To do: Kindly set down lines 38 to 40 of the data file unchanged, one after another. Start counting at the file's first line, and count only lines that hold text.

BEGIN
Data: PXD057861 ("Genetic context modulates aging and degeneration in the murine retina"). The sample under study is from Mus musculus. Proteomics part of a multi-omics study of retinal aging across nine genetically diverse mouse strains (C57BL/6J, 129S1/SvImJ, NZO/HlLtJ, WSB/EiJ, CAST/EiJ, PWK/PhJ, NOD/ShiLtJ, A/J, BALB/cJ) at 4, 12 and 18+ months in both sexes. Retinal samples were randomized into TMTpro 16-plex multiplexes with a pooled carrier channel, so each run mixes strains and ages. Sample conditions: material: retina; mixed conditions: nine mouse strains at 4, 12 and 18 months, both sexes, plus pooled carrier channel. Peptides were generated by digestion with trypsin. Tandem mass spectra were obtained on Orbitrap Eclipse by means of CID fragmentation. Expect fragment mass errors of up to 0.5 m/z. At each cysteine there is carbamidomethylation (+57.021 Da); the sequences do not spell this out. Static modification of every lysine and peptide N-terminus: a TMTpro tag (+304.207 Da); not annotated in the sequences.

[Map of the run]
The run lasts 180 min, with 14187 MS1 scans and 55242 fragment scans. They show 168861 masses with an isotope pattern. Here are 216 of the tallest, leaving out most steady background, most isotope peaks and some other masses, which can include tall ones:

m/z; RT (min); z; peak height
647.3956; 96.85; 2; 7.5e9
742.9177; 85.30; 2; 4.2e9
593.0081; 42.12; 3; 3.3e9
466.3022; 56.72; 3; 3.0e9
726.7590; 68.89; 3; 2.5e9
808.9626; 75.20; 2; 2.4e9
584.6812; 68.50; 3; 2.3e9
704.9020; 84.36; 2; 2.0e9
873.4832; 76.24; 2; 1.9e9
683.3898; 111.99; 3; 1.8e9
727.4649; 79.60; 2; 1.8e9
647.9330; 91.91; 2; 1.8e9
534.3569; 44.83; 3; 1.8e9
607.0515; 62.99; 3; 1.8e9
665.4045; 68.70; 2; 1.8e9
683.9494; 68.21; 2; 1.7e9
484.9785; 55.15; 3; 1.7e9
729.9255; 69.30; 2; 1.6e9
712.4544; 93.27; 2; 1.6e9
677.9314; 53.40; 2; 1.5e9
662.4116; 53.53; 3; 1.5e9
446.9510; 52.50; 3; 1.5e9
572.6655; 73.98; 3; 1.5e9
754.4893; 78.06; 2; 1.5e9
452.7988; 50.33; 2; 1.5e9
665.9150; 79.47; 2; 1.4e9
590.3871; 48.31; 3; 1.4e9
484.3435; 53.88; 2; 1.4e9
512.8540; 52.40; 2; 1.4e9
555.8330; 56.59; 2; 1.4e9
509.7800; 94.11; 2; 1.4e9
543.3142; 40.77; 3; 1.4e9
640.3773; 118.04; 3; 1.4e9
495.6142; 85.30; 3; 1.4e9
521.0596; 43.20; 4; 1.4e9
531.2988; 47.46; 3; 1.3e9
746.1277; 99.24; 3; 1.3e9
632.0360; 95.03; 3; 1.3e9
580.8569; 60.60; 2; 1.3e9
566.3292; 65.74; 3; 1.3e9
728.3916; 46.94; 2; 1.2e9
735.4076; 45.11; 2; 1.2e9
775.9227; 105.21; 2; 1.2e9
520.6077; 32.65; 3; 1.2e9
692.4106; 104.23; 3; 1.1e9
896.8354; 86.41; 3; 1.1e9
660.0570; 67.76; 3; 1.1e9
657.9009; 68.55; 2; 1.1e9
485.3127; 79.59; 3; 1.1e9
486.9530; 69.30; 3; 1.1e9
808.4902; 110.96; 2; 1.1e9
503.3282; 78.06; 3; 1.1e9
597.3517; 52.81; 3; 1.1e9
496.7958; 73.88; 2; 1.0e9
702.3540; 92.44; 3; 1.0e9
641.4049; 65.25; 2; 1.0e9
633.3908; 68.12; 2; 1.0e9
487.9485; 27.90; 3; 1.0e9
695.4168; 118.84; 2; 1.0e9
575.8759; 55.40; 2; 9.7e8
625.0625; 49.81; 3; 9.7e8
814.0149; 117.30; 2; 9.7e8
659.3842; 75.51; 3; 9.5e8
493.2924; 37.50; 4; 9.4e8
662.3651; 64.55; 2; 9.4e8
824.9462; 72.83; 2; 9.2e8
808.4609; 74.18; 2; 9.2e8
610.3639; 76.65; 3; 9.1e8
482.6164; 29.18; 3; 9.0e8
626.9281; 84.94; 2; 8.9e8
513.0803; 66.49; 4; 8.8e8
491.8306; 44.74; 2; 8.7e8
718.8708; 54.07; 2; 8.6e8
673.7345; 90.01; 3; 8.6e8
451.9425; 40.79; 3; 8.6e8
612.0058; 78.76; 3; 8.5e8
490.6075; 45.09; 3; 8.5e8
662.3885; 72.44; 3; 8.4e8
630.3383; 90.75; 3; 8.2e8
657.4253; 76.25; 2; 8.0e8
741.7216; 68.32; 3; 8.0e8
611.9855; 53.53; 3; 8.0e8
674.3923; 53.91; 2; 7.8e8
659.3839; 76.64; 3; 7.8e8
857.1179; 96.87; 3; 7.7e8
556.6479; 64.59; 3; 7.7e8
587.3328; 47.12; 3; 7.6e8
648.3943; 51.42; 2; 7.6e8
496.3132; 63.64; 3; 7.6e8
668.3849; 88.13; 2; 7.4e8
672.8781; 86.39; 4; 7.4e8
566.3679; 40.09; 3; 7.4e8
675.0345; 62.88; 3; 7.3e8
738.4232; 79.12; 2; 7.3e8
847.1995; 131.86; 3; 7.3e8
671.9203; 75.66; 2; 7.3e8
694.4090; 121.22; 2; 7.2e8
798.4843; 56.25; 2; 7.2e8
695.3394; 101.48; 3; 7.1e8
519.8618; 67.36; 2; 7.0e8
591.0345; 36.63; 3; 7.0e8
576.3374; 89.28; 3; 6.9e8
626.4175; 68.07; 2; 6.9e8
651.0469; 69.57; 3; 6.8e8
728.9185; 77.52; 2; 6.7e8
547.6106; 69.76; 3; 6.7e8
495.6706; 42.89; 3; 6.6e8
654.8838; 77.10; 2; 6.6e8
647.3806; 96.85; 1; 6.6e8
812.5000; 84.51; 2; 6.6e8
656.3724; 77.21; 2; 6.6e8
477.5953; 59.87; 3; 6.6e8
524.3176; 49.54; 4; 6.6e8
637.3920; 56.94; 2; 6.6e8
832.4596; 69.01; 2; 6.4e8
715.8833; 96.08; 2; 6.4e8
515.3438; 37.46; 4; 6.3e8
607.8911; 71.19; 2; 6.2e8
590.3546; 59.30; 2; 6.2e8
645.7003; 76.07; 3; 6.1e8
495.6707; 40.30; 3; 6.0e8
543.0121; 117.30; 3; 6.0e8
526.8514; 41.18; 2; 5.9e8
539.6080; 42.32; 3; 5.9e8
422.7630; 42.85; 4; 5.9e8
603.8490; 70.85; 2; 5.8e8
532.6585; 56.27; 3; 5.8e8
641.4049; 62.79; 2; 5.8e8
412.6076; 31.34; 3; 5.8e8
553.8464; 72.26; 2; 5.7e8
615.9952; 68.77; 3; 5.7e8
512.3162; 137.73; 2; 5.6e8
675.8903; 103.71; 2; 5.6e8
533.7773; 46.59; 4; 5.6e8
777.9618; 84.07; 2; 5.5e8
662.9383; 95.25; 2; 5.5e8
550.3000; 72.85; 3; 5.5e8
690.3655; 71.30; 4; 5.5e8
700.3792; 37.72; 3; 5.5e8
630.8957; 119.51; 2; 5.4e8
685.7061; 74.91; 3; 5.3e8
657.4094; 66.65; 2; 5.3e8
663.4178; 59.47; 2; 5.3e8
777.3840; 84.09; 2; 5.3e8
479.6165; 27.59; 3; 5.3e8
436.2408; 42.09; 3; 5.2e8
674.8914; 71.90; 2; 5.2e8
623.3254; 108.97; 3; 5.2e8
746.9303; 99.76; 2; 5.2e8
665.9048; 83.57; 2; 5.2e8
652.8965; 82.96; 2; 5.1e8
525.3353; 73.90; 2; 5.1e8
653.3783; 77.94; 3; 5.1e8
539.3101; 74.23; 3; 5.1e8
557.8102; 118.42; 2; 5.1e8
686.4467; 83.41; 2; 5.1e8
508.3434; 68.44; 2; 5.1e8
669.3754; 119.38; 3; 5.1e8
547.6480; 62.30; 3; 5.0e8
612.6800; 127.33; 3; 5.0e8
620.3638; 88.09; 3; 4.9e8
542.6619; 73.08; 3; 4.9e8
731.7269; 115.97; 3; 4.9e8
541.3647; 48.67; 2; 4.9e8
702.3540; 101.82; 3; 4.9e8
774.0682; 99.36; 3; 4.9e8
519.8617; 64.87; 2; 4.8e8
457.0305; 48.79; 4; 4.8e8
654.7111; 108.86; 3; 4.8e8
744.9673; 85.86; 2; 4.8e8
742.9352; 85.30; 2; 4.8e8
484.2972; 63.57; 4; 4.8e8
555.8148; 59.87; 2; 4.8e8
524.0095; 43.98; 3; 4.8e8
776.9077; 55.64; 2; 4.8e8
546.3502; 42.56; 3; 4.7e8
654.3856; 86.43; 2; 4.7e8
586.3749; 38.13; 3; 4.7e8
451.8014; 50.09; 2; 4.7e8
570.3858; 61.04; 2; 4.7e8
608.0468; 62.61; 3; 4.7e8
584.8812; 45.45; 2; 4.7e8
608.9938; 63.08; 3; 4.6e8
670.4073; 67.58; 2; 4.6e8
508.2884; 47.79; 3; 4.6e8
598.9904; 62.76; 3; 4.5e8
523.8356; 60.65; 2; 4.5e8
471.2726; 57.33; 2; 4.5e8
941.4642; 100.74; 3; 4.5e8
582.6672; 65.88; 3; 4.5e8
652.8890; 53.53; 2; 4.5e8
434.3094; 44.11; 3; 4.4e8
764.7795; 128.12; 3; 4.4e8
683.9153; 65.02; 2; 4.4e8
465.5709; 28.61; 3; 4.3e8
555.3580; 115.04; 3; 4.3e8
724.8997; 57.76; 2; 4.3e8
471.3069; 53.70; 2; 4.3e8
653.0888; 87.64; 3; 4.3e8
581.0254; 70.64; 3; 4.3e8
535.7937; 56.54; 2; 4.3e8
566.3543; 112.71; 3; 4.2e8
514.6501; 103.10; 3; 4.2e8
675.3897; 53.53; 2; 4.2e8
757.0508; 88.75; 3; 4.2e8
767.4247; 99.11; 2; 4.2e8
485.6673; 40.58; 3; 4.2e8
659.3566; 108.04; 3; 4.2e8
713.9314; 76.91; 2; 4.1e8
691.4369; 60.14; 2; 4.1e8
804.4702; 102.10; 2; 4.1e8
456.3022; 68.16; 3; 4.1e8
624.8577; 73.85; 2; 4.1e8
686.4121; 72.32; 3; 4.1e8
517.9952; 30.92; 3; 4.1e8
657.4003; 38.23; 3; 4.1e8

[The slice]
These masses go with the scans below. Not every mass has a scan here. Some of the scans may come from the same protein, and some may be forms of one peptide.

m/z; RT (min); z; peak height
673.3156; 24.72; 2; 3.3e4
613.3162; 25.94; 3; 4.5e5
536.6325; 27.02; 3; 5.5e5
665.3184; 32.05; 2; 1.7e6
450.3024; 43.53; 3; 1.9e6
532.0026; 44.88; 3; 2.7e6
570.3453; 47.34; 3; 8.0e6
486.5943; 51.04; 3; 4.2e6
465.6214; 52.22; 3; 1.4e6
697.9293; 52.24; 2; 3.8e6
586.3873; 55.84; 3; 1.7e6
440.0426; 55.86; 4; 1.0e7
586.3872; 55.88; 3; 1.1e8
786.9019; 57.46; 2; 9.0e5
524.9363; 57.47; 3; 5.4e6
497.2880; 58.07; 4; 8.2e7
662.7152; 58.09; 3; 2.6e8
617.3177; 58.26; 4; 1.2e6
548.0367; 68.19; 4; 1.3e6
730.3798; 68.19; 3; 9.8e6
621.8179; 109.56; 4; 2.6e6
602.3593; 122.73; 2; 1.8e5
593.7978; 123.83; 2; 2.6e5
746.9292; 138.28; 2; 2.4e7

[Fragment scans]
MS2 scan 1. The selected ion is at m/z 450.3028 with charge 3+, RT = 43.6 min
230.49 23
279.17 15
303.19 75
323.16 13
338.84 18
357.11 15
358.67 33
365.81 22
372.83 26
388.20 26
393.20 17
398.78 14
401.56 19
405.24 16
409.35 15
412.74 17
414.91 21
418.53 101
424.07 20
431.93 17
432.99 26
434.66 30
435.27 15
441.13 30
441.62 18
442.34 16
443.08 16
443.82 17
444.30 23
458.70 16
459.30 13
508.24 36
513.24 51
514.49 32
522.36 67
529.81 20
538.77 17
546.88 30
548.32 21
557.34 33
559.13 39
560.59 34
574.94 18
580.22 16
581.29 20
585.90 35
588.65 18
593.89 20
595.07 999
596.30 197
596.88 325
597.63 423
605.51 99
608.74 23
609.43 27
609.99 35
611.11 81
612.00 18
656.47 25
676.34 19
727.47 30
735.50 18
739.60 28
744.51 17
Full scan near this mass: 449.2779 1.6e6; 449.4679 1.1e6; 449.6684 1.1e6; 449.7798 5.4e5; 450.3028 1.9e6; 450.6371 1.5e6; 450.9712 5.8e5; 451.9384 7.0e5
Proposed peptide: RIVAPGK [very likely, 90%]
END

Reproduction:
495.6142; 85.30; 3; 1.4e9
521.0596; 43.20; 4; 1.4e9
531.2988; 47.46; 3; 1.3e9